What happens to a franchisor who continues to sell franchises even though its state registration has lapsed?
Registration of a franchise disclosure document (“FDD”) generally expires in registration states either 120 days after a franchisor’s fiscal year or one year after the date of registration.
Franchise sales in violation of the New York Franchise Sales Act expose franchisors to significant monetary penalties. In our experience, state examiners, such as the New York Attorney General’s office, are willing to impose lesser penalties on a franchisor if the franchisor voluntarily brings the matter to the examiner’s attention. For that reason alone, we highly recommend that a franchisor facing such a situation voluntarily bring the matter to an examiner’s attention. Otherwise, that franchisor may face stiffer penalties in the future, including but not limited to that state’s refusal to register the franchisor’s FDD and the imposition of higher monetary fines. Franchisors should remember that Item 20 of the FDD discloses the number of franchise sales for the three previous fiscal years. If the Item 20 disclosures indicate that new franchises were sold during a fiscal year in which registration of the franchisor’s FDD lapsed for a period of time, an examiner may rightfully ask the franchisor to provide the dates those franchises were sold and may require the franchisor to provide an affidavit attesting that no franchise sales took place during the period of time when registration of the FDD had lapsed. Franchisors that fail to provide a state examiner with accurate information or fail to disclose accurate Item 20 information have committed additional violations, which may only compound the problem later and result in considerable penalties. Accordingly, it makes sense to bring this matter to an examiner’s attention before submitting a copy of the new FDD for registration.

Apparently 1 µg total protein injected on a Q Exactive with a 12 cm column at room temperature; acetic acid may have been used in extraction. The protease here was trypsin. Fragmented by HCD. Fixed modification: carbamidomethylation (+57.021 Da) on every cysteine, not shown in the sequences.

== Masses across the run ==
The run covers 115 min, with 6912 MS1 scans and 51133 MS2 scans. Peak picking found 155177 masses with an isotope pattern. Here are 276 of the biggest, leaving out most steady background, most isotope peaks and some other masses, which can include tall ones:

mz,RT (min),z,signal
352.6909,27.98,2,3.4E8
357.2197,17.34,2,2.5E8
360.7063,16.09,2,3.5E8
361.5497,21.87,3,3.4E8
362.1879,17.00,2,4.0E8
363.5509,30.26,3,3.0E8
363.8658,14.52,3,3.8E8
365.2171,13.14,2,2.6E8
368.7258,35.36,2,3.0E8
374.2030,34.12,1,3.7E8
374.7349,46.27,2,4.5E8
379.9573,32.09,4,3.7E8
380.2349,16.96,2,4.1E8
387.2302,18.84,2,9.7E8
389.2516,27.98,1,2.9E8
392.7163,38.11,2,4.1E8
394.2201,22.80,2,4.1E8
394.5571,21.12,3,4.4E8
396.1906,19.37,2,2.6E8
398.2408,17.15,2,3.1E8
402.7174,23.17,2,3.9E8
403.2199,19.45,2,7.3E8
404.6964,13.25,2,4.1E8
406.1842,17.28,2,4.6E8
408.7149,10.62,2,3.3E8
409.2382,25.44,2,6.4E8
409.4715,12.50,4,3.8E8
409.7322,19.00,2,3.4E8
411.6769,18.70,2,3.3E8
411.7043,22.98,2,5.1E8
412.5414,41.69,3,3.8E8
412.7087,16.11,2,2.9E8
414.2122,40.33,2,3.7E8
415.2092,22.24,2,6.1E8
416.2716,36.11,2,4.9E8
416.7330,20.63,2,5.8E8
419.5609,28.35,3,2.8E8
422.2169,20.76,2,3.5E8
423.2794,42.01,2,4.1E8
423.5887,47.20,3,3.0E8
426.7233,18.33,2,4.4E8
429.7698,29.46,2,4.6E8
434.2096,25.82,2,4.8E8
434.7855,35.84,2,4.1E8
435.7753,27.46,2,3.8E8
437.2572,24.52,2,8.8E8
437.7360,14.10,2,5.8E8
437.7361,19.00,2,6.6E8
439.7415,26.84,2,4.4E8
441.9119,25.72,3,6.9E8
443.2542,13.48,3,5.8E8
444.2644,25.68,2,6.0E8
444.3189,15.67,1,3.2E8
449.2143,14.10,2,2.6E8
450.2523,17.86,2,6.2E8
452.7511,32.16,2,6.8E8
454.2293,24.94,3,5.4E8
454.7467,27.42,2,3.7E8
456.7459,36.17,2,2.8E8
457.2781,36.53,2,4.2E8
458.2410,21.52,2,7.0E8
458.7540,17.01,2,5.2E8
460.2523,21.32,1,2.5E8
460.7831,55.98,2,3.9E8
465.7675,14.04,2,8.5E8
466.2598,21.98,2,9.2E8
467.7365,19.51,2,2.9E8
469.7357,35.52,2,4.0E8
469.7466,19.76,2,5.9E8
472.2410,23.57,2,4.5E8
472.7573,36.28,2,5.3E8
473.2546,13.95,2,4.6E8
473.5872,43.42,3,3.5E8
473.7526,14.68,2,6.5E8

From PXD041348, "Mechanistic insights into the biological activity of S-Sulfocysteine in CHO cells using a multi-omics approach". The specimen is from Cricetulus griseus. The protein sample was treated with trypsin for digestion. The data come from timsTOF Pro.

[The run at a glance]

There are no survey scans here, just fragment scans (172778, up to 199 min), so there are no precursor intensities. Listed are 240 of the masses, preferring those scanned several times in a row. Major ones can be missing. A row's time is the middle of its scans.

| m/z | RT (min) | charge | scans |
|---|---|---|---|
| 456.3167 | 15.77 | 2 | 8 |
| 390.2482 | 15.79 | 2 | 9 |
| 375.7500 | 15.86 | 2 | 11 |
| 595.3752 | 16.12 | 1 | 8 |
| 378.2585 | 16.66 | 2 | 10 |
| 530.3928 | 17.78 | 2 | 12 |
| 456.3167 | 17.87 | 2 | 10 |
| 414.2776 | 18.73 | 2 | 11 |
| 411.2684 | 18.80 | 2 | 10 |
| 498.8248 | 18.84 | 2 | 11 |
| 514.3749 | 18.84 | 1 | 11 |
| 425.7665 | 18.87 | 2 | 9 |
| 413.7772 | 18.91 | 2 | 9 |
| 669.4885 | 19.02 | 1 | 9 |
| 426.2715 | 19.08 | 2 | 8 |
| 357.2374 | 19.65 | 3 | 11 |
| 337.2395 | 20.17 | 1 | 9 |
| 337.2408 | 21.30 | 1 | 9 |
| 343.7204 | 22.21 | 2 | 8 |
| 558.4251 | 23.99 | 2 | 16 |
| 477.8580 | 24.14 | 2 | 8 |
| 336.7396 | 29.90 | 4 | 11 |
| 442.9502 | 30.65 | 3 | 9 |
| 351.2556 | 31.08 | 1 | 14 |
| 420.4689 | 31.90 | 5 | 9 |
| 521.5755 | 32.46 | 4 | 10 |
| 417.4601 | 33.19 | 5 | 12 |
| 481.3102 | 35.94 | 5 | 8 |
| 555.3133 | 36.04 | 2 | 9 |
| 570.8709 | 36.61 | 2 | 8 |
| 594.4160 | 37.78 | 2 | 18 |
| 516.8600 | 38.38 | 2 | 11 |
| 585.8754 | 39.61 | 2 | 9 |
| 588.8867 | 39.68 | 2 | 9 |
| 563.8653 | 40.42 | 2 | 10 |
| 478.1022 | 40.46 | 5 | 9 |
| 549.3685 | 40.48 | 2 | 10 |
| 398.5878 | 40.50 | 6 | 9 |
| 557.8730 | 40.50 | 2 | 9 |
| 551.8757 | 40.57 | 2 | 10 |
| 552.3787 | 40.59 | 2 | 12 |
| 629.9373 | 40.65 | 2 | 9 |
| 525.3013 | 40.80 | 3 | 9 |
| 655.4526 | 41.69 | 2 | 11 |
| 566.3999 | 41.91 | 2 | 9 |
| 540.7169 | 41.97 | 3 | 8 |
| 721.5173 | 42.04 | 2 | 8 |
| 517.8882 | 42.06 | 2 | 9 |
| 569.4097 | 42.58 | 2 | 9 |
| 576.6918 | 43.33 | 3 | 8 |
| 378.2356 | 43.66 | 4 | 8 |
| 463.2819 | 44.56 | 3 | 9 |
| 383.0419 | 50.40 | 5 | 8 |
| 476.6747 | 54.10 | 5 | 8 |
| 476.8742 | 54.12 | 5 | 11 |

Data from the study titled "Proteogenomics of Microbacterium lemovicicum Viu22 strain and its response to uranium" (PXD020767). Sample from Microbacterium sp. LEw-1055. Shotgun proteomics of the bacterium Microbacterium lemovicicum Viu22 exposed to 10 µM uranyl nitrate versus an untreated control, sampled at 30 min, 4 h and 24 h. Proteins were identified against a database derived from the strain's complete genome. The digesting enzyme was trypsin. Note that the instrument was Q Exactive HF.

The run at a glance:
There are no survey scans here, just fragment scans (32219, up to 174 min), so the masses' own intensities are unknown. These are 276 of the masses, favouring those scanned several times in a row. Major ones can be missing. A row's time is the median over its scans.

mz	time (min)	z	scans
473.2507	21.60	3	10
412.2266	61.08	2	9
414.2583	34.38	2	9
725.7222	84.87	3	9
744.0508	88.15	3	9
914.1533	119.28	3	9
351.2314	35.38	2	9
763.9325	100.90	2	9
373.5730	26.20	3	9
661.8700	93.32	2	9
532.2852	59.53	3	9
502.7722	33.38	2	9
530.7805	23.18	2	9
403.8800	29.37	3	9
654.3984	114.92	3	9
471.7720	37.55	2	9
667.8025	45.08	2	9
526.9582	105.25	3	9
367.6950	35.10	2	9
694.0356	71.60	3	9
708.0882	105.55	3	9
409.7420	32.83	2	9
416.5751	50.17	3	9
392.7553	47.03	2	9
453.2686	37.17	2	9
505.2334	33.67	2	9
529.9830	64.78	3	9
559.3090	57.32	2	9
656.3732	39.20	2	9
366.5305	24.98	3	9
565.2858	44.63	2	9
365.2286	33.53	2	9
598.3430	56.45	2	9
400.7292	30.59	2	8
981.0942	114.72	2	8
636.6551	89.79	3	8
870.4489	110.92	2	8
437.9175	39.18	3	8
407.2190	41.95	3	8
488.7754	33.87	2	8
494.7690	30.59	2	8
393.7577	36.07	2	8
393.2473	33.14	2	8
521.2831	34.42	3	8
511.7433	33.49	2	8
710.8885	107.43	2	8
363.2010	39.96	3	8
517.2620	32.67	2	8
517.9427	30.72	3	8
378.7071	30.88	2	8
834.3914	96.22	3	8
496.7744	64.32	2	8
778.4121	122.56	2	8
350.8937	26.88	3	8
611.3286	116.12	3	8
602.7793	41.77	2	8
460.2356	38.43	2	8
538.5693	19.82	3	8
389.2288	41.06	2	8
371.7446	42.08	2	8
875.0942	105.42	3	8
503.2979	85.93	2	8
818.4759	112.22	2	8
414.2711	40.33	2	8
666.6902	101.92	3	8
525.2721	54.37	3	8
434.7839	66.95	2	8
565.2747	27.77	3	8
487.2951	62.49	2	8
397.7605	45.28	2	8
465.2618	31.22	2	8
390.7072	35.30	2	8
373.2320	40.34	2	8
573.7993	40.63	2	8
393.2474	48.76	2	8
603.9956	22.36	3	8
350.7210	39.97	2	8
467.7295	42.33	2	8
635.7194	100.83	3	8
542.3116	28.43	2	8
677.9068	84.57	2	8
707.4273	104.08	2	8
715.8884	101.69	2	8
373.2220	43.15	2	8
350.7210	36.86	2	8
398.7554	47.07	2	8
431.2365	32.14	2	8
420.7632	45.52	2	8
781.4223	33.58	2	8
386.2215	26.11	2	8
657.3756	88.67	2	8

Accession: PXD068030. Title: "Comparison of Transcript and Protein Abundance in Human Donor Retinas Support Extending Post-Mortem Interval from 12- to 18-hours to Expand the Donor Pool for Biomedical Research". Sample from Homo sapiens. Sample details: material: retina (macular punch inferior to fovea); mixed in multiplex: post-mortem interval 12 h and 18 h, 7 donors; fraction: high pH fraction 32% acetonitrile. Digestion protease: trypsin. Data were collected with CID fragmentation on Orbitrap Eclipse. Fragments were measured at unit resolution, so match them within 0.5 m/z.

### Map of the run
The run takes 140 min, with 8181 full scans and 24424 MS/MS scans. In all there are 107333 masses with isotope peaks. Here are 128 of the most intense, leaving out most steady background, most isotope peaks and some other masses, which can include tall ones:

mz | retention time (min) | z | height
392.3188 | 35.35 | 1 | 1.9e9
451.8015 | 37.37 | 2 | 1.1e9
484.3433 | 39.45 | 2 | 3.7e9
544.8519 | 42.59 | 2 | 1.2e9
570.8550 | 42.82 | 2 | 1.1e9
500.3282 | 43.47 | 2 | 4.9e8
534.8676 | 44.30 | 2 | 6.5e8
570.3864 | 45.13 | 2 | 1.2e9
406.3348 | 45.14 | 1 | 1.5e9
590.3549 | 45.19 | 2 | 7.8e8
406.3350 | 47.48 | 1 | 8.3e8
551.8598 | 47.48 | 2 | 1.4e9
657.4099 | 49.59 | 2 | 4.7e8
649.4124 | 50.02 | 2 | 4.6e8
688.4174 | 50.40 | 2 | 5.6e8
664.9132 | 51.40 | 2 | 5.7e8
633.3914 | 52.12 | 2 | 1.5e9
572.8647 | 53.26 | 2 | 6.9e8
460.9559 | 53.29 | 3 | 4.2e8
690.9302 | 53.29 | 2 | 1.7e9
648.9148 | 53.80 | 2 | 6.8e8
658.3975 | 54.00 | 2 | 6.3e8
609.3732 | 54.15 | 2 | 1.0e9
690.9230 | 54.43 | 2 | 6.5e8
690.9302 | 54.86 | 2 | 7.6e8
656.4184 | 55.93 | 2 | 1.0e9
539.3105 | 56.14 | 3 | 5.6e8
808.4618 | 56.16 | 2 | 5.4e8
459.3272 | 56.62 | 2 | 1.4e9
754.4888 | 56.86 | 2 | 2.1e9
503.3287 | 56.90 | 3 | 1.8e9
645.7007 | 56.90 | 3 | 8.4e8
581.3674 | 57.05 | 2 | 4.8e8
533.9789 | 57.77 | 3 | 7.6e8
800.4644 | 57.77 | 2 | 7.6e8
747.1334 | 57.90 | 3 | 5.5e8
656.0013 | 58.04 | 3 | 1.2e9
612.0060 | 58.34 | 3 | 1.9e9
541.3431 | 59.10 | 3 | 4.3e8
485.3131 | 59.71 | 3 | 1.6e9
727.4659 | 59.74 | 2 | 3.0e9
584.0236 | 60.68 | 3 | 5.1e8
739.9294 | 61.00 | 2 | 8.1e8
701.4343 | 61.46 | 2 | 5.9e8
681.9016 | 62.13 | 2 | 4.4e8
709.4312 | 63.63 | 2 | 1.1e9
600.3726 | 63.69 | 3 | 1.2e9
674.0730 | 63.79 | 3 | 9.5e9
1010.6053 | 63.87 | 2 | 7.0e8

In our experience, once a franchisor advises an examiner of the issue, the franchisor can expect to be asked to submit an affidavit providing information concerning the dates of each franchise sale, the initial franchise fee collected from each franchisee and any mitigating factors for such sales along with a copy of each franchise agreement entered into after registration of the FDD lapsed. With the proper support, certain mitigating factors may help the franchisor convince the state examiner to reduce the proposed penalty. In New York, the Attorney General’s office will then review the information and it will prepare an Assurance of Discontinuance to be signed by the franchisor and its principal in lieu of initiating an investigation into the franchisor’s conduct. The Assurance of Discontinuance will impose a penalty on the franchisor and it will also require the franchisor to offer rescission to all franchisees that purchased their franchises after registration of the FDD lapsed. While the imposition of a penalty and the requirement that the franchisor offer rescission may be a steep price to pay, failing to bring this matter to a state examiner’s attention may yield an even more substantial penalty.